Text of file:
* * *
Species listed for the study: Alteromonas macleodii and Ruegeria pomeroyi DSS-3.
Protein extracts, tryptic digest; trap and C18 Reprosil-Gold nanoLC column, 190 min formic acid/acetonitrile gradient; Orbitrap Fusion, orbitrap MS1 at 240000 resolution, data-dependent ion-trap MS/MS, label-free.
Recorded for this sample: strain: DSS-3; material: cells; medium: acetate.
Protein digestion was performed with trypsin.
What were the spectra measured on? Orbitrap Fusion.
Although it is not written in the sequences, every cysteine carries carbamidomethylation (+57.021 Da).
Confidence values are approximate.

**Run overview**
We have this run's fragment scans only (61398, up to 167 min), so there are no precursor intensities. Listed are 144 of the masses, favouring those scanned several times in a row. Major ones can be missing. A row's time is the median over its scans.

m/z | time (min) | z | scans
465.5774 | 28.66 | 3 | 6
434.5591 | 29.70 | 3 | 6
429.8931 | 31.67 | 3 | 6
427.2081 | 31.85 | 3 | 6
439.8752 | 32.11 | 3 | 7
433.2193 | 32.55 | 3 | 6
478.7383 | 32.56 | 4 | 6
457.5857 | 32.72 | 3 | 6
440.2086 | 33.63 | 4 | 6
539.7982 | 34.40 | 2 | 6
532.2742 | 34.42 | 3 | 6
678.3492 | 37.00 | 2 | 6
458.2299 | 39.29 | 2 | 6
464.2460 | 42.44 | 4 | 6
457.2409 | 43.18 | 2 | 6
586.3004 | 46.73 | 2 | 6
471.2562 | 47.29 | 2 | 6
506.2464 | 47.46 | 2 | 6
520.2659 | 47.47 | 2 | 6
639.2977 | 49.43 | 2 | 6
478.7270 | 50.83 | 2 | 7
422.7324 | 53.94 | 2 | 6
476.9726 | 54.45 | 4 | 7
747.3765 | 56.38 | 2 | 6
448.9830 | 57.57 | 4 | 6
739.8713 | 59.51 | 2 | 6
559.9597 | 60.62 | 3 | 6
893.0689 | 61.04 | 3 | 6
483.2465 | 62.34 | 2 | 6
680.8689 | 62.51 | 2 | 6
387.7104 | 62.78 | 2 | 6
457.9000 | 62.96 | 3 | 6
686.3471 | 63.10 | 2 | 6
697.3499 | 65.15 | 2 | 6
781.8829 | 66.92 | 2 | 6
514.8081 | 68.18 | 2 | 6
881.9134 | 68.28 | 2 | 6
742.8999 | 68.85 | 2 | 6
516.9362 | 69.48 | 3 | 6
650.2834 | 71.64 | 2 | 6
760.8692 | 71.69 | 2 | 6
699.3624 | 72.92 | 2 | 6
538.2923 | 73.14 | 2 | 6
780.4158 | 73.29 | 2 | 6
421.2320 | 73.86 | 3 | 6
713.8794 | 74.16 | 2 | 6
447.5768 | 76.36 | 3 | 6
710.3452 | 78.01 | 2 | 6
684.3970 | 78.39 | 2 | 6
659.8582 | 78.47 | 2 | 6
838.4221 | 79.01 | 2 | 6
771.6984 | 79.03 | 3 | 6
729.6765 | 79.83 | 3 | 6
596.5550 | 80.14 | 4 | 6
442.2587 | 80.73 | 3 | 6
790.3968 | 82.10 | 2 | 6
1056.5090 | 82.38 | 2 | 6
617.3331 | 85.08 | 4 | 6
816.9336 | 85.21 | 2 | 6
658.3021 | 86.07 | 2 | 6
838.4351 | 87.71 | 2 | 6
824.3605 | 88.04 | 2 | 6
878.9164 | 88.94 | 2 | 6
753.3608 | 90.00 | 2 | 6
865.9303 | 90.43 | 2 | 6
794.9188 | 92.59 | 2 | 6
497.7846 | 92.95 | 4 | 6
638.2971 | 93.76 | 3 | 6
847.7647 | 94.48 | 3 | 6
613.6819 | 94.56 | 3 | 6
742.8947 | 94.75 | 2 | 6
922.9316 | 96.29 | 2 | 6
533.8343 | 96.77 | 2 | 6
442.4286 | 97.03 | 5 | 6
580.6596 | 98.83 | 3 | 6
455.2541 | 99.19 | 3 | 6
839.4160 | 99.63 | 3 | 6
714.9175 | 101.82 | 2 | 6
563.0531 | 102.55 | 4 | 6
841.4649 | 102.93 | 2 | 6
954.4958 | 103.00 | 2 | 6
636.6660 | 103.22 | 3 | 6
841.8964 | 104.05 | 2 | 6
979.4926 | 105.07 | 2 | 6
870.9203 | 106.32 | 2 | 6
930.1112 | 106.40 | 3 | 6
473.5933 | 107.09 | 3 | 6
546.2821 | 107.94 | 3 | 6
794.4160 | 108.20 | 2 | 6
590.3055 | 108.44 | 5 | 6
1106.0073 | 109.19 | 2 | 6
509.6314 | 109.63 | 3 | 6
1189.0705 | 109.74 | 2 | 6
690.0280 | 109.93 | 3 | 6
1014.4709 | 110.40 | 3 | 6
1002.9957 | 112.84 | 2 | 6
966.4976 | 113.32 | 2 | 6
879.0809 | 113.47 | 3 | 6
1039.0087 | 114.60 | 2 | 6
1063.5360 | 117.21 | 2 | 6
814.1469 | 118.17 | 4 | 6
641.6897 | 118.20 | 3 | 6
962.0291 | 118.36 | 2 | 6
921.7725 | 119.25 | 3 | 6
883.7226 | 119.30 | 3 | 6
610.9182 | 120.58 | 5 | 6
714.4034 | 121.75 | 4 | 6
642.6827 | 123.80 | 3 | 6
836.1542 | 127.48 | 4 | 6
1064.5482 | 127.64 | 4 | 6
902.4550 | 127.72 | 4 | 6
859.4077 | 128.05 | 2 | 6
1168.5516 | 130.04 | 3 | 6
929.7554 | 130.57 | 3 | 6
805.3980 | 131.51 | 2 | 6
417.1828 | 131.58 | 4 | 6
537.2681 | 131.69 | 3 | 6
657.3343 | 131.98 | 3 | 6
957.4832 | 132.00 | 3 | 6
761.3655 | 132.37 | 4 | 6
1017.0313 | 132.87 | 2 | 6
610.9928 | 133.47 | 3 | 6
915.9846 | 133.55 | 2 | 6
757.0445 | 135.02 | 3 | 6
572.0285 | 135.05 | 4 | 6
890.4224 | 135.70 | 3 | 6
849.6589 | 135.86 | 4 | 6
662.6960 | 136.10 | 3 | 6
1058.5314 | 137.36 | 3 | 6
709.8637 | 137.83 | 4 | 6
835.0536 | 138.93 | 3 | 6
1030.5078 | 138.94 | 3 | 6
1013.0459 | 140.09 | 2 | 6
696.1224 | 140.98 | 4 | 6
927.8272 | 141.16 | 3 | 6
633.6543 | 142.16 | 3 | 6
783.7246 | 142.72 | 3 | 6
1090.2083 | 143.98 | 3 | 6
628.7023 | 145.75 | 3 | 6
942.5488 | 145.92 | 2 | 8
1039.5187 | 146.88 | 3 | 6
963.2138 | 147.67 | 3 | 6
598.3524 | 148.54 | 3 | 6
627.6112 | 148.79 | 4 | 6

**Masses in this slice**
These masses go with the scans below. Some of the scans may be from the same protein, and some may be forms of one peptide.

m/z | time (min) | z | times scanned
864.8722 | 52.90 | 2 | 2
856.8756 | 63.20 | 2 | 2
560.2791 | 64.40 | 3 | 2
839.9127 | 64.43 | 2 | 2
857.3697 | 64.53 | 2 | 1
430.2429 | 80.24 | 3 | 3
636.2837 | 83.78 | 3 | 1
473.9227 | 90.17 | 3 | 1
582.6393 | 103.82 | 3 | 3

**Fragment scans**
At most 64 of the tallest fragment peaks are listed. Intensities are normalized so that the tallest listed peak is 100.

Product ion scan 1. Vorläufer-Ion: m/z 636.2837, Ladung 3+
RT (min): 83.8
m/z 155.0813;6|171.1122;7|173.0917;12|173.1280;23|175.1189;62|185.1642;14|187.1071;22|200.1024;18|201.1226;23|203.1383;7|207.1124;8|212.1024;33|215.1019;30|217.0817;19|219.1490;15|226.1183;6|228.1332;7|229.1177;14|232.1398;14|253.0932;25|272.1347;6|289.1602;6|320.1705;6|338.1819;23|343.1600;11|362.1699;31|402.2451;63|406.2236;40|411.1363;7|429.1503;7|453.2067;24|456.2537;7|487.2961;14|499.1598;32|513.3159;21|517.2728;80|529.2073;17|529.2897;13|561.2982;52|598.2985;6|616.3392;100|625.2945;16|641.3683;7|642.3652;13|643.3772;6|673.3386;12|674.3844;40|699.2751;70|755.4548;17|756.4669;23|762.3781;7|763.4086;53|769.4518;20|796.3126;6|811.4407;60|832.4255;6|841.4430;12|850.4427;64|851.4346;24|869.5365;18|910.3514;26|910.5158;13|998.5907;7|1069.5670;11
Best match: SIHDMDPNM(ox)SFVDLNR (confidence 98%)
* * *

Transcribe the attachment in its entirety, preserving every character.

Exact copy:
Species listed for the study: Alteromonas macleodii and Ruegeria pomeroyi DSS-3.
Protein extracts, tryptic digest; trap and C18 Reprosil-Gold nanoLC column, 190 min formic acid/acetonitrile gradient; Orbitrap Fusion, orbitrap MS1 at 240000 resolution, data-dependent ion-trap MS/MS, label-free.
Recorded for this sample: strain: DSS-3; material: cells; medium: acetate.
Protein digestion was performed with trypsin.
What were the spectra measured on? Orbitrap Fusion.
Although it is not written in the sequences, every cysteine carries carbamidomethylation (+57.021 Da).
Confidence values are approximate.

**Run overview**
We have this run's fragment scans only (61398, up to 167 min), so there are no precursor intensities. Listed are 144 of the masses, favouring those scanned several times in a row. Major ones can be missing. A row's time is the median over its scans.

m/z | time (min) | z | scans
465.5774 | 28.66 | 3 | 6
434.5591 | 29.70 | 3 | 6
429.8931 | 31.67 | 3 | 6
427.2081 | 31.85 | 3 | 6
439.8752 | 32.11 | 3 | 7
433.2193 | 32.55 | 3 | 6
478.7383 | 32.56 | 4 | 6
457.5857 | 32.72 | 3 | 6
440.2086 | 33.63 | 4 | 6
539.7982 | 34.40 | 2 | 6
532.2742 | 34.42 | 3 | 6
678.3492 | 37.00 | 2 | 6
458.2299 | 39.29 | 2 | 6
464.2460 | 42.44 | 4 | 6
457.2409 | 43.18 | 2 | 6
586.3004 | 46.73 | 2 | 6
471.2562 | 47.29 | 2 | 6
506.2464 | 47.46 | 2 | 6
520.2659 | 47.47 | 2 | 6
639.2977 | 49.43 | 2 | 6
478.7270 | 50.83 | 2 | 7
422.7324 | 53.94 | 2 | 6
476.9726 | 54.45 | 4 | 7
747.3765 | 56.38 | 2 | 6
448.9830 | 57.57 | 4 | 6
739.8713 | 59.51 | 2 | 6
559.9597 | 60.62 | 3 | 6
893.0689 | 61.04 | 3 | 6
483.2465 | 62.34 | 2 | 6
680.8689 | 62.51 | 2 | 6
387.7104 | 62.78 | 2 | 6
457.9000 | 62.96 | 3 | 6
686.3471 | 63.10 | 2 | 6
697.3499 | 65.15 | 2 | 6
781.8829 | 66.92 | 2 | 6
514.8081 | 68.18 | 2 | 6
881.9134 | 68.28 | 2 | 6
742.8999 | 68.85 | 2 | 6
516.9362 | 69.48 | 3 | 6
650.2834 | 71.64 | 2 | 6
760.8692 | 71.69 | 2 | 6
699.3624 | 72.92 | 2 | 6
538.2923 | 73.14 | 2 | 6
780.4158 | 73.29 | 2 | 6
421.2320 | 73.86 | 3 | 6
713.8794 | 74.16 | 2 | 6
447.5768 | 76.36 | 3 | 6
710.3452 | 78.01 | 2 | 6
684.3970 | 78.39 | 2 | 6
659.8582 | 78.47 | 2 | 6
838.4221 | 79.01 | 2 | 6
771.6984 | 79.03 | 3 | 6
729.6765 | 79.83 | 3 | 6
596.5550 | 80.14 | 4 | 6
442.2587 | 80.73 | 3 | 6
790.3968 | 82.10 | 2 | 6
1056.5090 | 82.38 | 2 | 6
617.3331 | 85.08 | 4 | 6
816.9336 | 85.21 | 2 | 6
658.3021 | 86.07 | 2 | 6
838.4351 | 87.71 | 2 | 6
824.3605 | 88.04 | 2 | 6
878.9164 | 88.94 | 2 | 6
753.3608 | 90.00 | 2 | 6
865.9303 | 90.43 | 2 | 6
794.9188 | 92.59 | 2 | 6
497.7846 | 92.95 | 4 | 6
638.2971 | 93.76 | 3 | 6
847.7647 | 94.48 | 3 | 6
613.6819 | 94.56 | 3 | 6
742.8947 | 94.75 | 2 | 6
922.9316 | 96.29 | 2 | 6
533.8343 | 96.77 | 2 | 6
442.4286 | 97.03 | 5 | 6
580.6596 | 98.83 | 3 | 6
455.2541 | 99.19 | 3 | 6
839.4160 | 99.63 | 3 | 6
714.9175 | 101.82 | 2 | 6
563.0531 | 102.55 | 4 | 6
841.4649 | 102.93 | 2 | 6
954.4958 | 103.00 | 2 | 6
636.6660 | 103.22 | 3 | 6
841.8964 | 104.05 | 2 | 6
979.4926 | 105.07 | 2 | 6
870.9203 | 106.32 | 2 | 6
930.1112 | 106.40 | 3 | 6
473.5933 | 107.09 | 3 | 6
546.2821 | 107.94 | 3 | 6
794.4160 | 108.20 | 2 | 6
590.3055 | 108.44 | 5 | 6
1106.0073 | 109.19 | 2 | 6
509.6314 | 109.63 | 3 | 6
1189.0705 | 109.74 | 2 | 6
690.0280 | 109.93 | 3 | 6
1014.4709 | 110.40 | 3 | 6
1002.9957 | 112.84 | 2 | 6
966.4976 | 113.32 | 2 | 6
879.0809 | 113.47 | 3 | 6
1039.0087 | 114.60 | 2 | 6
1063.5360 | 117.21 | 2 | 6
814.1469 | 118.17 | 4 | 6
641.6897 | 118.20 | 3 | 6
962.0291 | 118.36 | 2 | 6
921.7725 | 119.25 | 3 | 6
883.7226 | 119.30 | 3 | 6
610.9182 | 120.58 | 5 | 6
714.4034 | 121.75 | 4 | 6
642.6827 | 123.80 | 3 | 6
836.1542 | 127.48 | 4 | 6
1064.5482 | 127.64 | 4 | 6
902.4550 | 127.72 | 4 | 6
859.4077 | 128.05 | 2 | 6
1168.5516 | 130.04 | 3 | 6
929.7554 | 130.57 | 3 | 6
805.3980 | 131.51 | 2 | 6
417.1828 | 131.58 | 4 | 6
537.2681 | 131.69 | 3 | 6
657.3343 | 131.98 | 3 | 6
957.4832 | 132.00 | 3 | 6
761.3655 | 132.37 | 4 | 6
1017.0313 | 132.87 | 2 | 6
610.9928 | 133.47 | 3 | 6
915.9846 | 133.55 | 2 | 6
757.0445 | 135.02 | 3 | 6
572.0285 | 135.05 | 4 | 6
890.4224 | 135.70 | 3 | 6
849.6589 | 135.86 | 4 | 6
662.6960 | 136.10 | 3 | 6
1058.5314 | 137.36 | 3 | 6
709.8637 | 137.83 | 4 | 6
835.0536 | 138.93 | 3 | 6
1030.5078 | 138.94 | 3 | 6
1013.0459 | 140.09 | 2 | 6
696.1224 | 140.98 | 4 | 6
927.8272 | 141.16 | 3 | 6
633.6543 | 142.16 | 3 | 6
783.7246 | 142.72 | 3 | 6
1090.2083 | 143.98 | 3 | 6
628.7023 | 145.75 | 3 | 6
942.5488 | 145.92 | 2 | 8
1039.5187 | 146.88 | 3 | 6
963.2138 | 147.67 | 3 | 6
598.3524 | 148.54 | 3 | 6
627.6112 | 148.79 | 4 | 6

**Masses in this slice**
These masses go with the scans below. Some of the scans may be from the same protein, and some may be forms of one peptide.

m/z | time (min) | z | times scanned
864.8722 | 52.90 | 2 | 2
856.8756 | 63.20 | 2 | 2
560.2791 | 64.40 | 3 | 2
839.9127 | 64.43 | 2 | 2
857.3697 | 64.53 | 2 | 1
430.2429 | 80.24 | 3 | 3
636.2837 | 83.78 | 3 | 1
473.9227 | 90.17 | 3 | 1
582.6393 | 103.82 | 3 | 3

**Fragment scans**
At most 64 of the tallest fragment peaks are listed. Intensities are normalized so that the tallest listed peak is 100.

Product ion scan 1. Vorläufer-Ion: m/z 636.2837, Ladung 3+
RT (min): 83.8
m/z 155.0813;6|171.1122;7|173.0917;12|173.1280;23|175.1189;62|185.1642;14|187.1071;22|200.1024;18|201.1226;23|203.1383;7|207.1124;8|212.1024;33|215.1019;30|217.0817;19|219.1490;15|226.1183;6|228.1332;7|229.1177;14|232.1398;14|253.0932;25|272.1347;6|289.1602;6|320.1705;6|338.1819;23|343.1600;11|362.1699;31|402.2451;63|406.2236;40|411.1363;7|429.1503;7|453.2067;24|456.2537;7|487.2961;14|499.1598;32|513.3159;21|517.2728;80|529.2073;17|529.2897;13|561.2982;52|598.2985;6|616.3392;100|625.2945;16|641.3683;7|642.3652;13|643.3772;6|673.3386;12|674.3844;40|699.2751;70|755.4548;17|756.4669;23|762.3781;7|763.4086;53|769.4518;20|796.3126;6|811.4407;60|832.4255;6|841.4430;12|850.4427;64|851.4346;24|869.5365;18|910.3514;26|910.5158;13|998.5907;7|1069.5670;11
Best match: SIHDMDPNM(ox)SFVDLNR (confidence 98%)